He notes that one thing clinicians agree on is that strains of marijuana that produce a feeling of highness — many of which are recreational — wouldn’t be advisable for people with diabetes because they tend to increase appetite. For people with diabetes, strict diet and weight management is crucial to help regulate blood sugar levels and increase insulin sensitivity.

What do doctors also know? Behavior changes like a healthy diet and more physical activity, as well as approved medications for weight loss and diabetes, have proven benefits to halt the development and progression of the disease. “We know the risks and benefits to these,” he says. That makes these approaches far more preferable than medical marijuana for physicians to recommend.

Next Steps for Researchers and Clinicians

Although medical marijuana legislation has passed in more states, many traditional physicians who rely on research and official U.S. medical guidelines continue to have, like patients, only a partial picture of the drug.

“Part of the challenge is that many physicians still have a very low understanding of marijuana and its potential benefits, and I think they often overestimate the risks. While I do believe some components of cannabis can have beneficial effects, we don’t have the full picture to recommend it,” Dr. Donahoo says.

Though the research that’s needed is slow in coming, things are looking up, says Elliott. Last summer, NIDA called out to researchers to express their needs in better studying medical marijuana. There’s hope that, in the future, these changes will be made to open up research possibilities.

Until that happens, don’t be afraid to tell your physician if you’re using marijuana in any way. “I believe it’s important to have an open relationship with your provider, so they can get the full picture of your care,” Donahoo says.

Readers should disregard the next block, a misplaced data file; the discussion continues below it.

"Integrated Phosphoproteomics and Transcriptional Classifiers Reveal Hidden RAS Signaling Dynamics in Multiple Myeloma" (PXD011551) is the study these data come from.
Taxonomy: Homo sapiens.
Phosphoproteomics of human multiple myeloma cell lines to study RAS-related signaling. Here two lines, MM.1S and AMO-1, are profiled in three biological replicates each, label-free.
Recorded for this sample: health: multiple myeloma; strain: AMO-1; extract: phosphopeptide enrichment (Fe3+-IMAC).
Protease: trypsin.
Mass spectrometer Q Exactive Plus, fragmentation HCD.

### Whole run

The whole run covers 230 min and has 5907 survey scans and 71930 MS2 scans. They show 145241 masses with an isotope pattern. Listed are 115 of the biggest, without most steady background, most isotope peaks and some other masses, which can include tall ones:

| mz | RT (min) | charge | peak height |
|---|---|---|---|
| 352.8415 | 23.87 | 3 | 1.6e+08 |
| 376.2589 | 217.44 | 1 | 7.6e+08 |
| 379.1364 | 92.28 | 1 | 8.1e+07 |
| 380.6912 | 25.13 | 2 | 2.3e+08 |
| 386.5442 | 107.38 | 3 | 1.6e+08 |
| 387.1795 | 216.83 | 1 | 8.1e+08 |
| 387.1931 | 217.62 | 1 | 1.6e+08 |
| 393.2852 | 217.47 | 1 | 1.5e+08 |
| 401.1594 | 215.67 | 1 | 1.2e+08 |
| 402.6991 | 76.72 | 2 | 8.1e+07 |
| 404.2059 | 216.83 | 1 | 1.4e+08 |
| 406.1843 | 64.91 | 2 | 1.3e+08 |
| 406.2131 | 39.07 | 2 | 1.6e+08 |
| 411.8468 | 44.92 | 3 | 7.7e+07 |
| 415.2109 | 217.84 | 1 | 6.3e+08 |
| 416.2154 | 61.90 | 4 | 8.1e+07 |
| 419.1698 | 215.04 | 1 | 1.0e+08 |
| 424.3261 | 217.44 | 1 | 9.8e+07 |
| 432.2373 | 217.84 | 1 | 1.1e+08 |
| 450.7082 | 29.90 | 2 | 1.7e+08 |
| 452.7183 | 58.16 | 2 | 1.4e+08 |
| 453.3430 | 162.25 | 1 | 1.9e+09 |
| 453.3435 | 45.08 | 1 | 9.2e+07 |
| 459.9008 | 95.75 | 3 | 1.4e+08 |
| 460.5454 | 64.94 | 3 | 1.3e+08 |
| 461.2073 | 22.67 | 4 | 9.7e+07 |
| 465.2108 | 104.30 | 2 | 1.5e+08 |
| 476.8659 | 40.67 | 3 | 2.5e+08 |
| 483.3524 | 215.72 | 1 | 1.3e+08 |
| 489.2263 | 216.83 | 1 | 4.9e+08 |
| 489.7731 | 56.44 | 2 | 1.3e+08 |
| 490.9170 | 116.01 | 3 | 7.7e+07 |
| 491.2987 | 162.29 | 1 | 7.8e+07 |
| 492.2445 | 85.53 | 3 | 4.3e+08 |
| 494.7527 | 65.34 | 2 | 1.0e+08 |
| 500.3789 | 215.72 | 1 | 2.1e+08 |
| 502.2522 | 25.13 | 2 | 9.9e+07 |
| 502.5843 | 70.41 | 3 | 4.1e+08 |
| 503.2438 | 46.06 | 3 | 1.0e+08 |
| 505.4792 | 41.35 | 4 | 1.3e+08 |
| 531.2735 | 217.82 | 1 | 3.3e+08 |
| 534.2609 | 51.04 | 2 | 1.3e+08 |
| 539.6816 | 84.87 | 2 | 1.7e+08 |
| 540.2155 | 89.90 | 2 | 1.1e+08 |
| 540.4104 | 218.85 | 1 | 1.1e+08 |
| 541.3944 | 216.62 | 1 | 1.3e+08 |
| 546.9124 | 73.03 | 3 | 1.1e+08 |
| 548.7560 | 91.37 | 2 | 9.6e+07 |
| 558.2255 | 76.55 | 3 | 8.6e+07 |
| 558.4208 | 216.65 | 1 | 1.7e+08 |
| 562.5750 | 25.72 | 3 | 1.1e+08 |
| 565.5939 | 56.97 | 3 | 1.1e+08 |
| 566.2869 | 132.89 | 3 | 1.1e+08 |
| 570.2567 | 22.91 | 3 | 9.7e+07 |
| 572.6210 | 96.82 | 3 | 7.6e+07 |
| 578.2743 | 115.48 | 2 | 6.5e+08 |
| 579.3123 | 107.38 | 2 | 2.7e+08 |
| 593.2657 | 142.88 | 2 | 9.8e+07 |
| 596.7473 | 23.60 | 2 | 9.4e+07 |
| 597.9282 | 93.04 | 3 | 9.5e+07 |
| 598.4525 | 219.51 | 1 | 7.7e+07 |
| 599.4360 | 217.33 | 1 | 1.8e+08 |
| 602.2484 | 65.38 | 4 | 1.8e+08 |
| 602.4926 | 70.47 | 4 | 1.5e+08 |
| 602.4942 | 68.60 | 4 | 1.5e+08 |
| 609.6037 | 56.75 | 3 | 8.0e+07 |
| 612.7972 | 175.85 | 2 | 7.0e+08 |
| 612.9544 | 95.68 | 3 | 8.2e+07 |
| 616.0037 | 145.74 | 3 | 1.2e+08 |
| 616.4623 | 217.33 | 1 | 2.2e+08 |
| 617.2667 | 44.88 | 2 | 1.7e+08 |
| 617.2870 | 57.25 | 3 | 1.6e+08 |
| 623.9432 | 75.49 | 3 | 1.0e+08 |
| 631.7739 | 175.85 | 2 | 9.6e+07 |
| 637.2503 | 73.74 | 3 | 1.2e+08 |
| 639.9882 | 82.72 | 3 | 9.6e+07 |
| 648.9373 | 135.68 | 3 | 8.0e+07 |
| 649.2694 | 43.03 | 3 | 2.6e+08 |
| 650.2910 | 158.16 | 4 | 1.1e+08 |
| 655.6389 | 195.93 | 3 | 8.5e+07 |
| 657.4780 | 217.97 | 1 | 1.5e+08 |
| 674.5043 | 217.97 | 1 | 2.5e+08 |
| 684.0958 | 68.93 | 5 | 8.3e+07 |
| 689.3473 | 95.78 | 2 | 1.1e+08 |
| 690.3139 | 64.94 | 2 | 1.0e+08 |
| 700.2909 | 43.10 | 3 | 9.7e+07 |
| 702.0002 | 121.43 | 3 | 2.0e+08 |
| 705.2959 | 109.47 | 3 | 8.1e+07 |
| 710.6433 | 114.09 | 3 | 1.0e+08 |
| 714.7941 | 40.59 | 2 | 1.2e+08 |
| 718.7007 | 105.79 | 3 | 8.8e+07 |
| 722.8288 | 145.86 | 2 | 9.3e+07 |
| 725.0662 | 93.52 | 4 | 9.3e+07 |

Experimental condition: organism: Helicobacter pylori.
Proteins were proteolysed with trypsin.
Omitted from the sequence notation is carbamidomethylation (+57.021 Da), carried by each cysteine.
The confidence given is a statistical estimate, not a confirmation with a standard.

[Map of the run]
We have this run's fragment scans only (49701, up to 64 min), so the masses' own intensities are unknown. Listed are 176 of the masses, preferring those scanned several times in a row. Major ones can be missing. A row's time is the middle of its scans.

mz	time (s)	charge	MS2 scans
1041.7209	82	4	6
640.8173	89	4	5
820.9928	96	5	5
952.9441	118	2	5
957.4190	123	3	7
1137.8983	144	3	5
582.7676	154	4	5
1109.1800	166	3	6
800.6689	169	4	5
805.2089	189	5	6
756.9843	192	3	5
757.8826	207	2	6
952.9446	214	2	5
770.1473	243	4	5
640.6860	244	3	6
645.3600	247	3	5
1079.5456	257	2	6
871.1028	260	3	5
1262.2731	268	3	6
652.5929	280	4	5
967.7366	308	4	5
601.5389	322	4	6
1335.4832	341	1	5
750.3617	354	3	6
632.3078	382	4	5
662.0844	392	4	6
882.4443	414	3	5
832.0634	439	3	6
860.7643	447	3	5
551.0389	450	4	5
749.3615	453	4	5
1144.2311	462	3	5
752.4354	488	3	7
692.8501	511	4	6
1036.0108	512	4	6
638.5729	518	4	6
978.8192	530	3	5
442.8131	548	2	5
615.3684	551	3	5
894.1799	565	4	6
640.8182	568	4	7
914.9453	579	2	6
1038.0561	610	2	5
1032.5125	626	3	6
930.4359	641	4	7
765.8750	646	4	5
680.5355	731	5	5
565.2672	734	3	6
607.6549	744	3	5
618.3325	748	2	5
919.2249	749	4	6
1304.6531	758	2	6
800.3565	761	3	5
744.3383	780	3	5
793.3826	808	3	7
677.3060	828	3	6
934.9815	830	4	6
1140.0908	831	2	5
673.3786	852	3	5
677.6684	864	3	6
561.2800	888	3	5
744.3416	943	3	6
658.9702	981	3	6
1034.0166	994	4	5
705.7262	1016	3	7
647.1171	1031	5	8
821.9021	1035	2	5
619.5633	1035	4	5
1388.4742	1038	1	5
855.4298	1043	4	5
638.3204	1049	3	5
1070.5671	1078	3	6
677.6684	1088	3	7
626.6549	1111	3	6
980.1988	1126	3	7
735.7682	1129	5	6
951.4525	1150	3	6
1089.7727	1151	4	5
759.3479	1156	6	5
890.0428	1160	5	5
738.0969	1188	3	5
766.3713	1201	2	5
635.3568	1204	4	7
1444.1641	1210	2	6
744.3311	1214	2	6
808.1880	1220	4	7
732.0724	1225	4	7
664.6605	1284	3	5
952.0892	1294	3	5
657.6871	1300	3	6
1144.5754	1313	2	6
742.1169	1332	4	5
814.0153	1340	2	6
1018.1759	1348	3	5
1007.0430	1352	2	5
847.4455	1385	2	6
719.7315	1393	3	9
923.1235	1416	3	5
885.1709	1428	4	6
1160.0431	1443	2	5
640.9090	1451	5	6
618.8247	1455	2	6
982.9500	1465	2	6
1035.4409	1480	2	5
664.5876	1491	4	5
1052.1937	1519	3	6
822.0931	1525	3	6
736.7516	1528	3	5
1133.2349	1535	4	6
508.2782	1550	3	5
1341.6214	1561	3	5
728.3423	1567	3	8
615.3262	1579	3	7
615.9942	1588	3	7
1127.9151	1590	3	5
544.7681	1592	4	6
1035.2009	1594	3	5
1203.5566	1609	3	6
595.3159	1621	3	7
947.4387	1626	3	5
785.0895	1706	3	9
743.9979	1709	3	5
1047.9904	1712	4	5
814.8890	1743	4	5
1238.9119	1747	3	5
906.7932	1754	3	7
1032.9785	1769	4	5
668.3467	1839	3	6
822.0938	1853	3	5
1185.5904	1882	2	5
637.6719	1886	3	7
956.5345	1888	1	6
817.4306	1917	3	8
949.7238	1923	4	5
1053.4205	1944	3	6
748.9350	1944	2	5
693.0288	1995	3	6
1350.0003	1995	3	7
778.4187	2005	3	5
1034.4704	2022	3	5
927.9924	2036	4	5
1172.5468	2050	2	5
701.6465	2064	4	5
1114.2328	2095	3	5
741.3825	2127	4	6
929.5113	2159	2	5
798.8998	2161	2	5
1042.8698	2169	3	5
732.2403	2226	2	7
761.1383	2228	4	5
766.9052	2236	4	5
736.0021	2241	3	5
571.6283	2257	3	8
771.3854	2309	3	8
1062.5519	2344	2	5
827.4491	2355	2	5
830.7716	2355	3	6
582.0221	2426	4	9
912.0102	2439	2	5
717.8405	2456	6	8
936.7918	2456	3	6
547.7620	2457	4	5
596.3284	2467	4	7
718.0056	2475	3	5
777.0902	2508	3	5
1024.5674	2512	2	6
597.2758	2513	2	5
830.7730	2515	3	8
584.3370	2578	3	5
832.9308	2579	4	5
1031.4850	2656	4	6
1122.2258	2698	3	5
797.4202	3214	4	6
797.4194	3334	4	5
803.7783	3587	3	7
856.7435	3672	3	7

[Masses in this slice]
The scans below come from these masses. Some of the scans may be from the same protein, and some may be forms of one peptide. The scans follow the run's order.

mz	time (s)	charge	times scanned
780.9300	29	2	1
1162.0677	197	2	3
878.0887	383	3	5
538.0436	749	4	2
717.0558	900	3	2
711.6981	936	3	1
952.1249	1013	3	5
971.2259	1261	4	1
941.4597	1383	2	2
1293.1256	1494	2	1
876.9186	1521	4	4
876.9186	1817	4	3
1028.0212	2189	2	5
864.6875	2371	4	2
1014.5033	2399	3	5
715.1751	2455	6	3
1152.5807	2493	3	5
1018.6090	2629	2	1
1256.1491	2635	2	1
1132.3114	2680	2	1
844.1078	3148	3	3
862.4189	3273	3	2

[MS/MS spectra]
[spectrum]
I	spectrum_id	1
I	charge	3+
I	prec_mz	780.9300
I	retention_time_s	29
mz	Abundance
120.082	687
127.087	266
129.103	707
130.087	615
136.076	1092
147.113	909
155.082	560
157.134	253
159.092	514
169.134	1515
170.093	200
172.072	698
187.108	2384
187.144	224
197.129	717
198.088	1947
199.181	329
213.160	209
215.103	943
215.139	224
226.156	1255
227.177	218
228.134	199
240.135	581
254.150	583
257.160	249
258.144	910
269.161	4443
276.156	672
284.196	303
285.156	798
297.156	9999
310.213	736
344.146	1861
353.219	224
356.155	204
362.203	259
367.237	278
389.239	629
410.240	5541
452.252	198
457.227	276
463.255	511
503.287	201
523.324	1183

For more on how cannabis may play a role in treating type 2 diabetes, check out Diabetes Daily’s article “CBD Oil and Diabetes: What You Need to Know”!

Can Cannabis Help Manage Type II Diabetes?

Type II diabetes is a chronic debilitating disease originating from a combination of lifestyle and genetics that eventually leads to insulin resistance, that is, the desensitization of insulin receptors to react to insulin. The Center for Disease Control has estimated that over 100 million Americans suffer from Type II diabetes or are “pre-diabetic”. While there is no “magic pill” to cure Type II, patients can manage their diabetes with exercise, a healthy diet, and the use of insulin and other medications to control blood sugar levels. Yet with the medical marijuana industry open for business, could there a new therapeutic in the works? Or better yet, a prevention?

Photo Source: .com

Claims for the diabetic-curing properties of marijuana have made their way onto the lists of countless ailments that can be treated, if not cured, by smoking marijuana or using cannabidiol (CBD) oil. These are mainly anecdotal (as with many of the other health claims). But the more pertinent scientific question is: does the endocannabinoid system (ECS) (our innate network of receptors and cannabinoid-like chemical messengers that run throughout our bodies) play a role in regulating blood sugar? If so, can this system be utilized to help those who have lost that ability (i.e. diabetics)?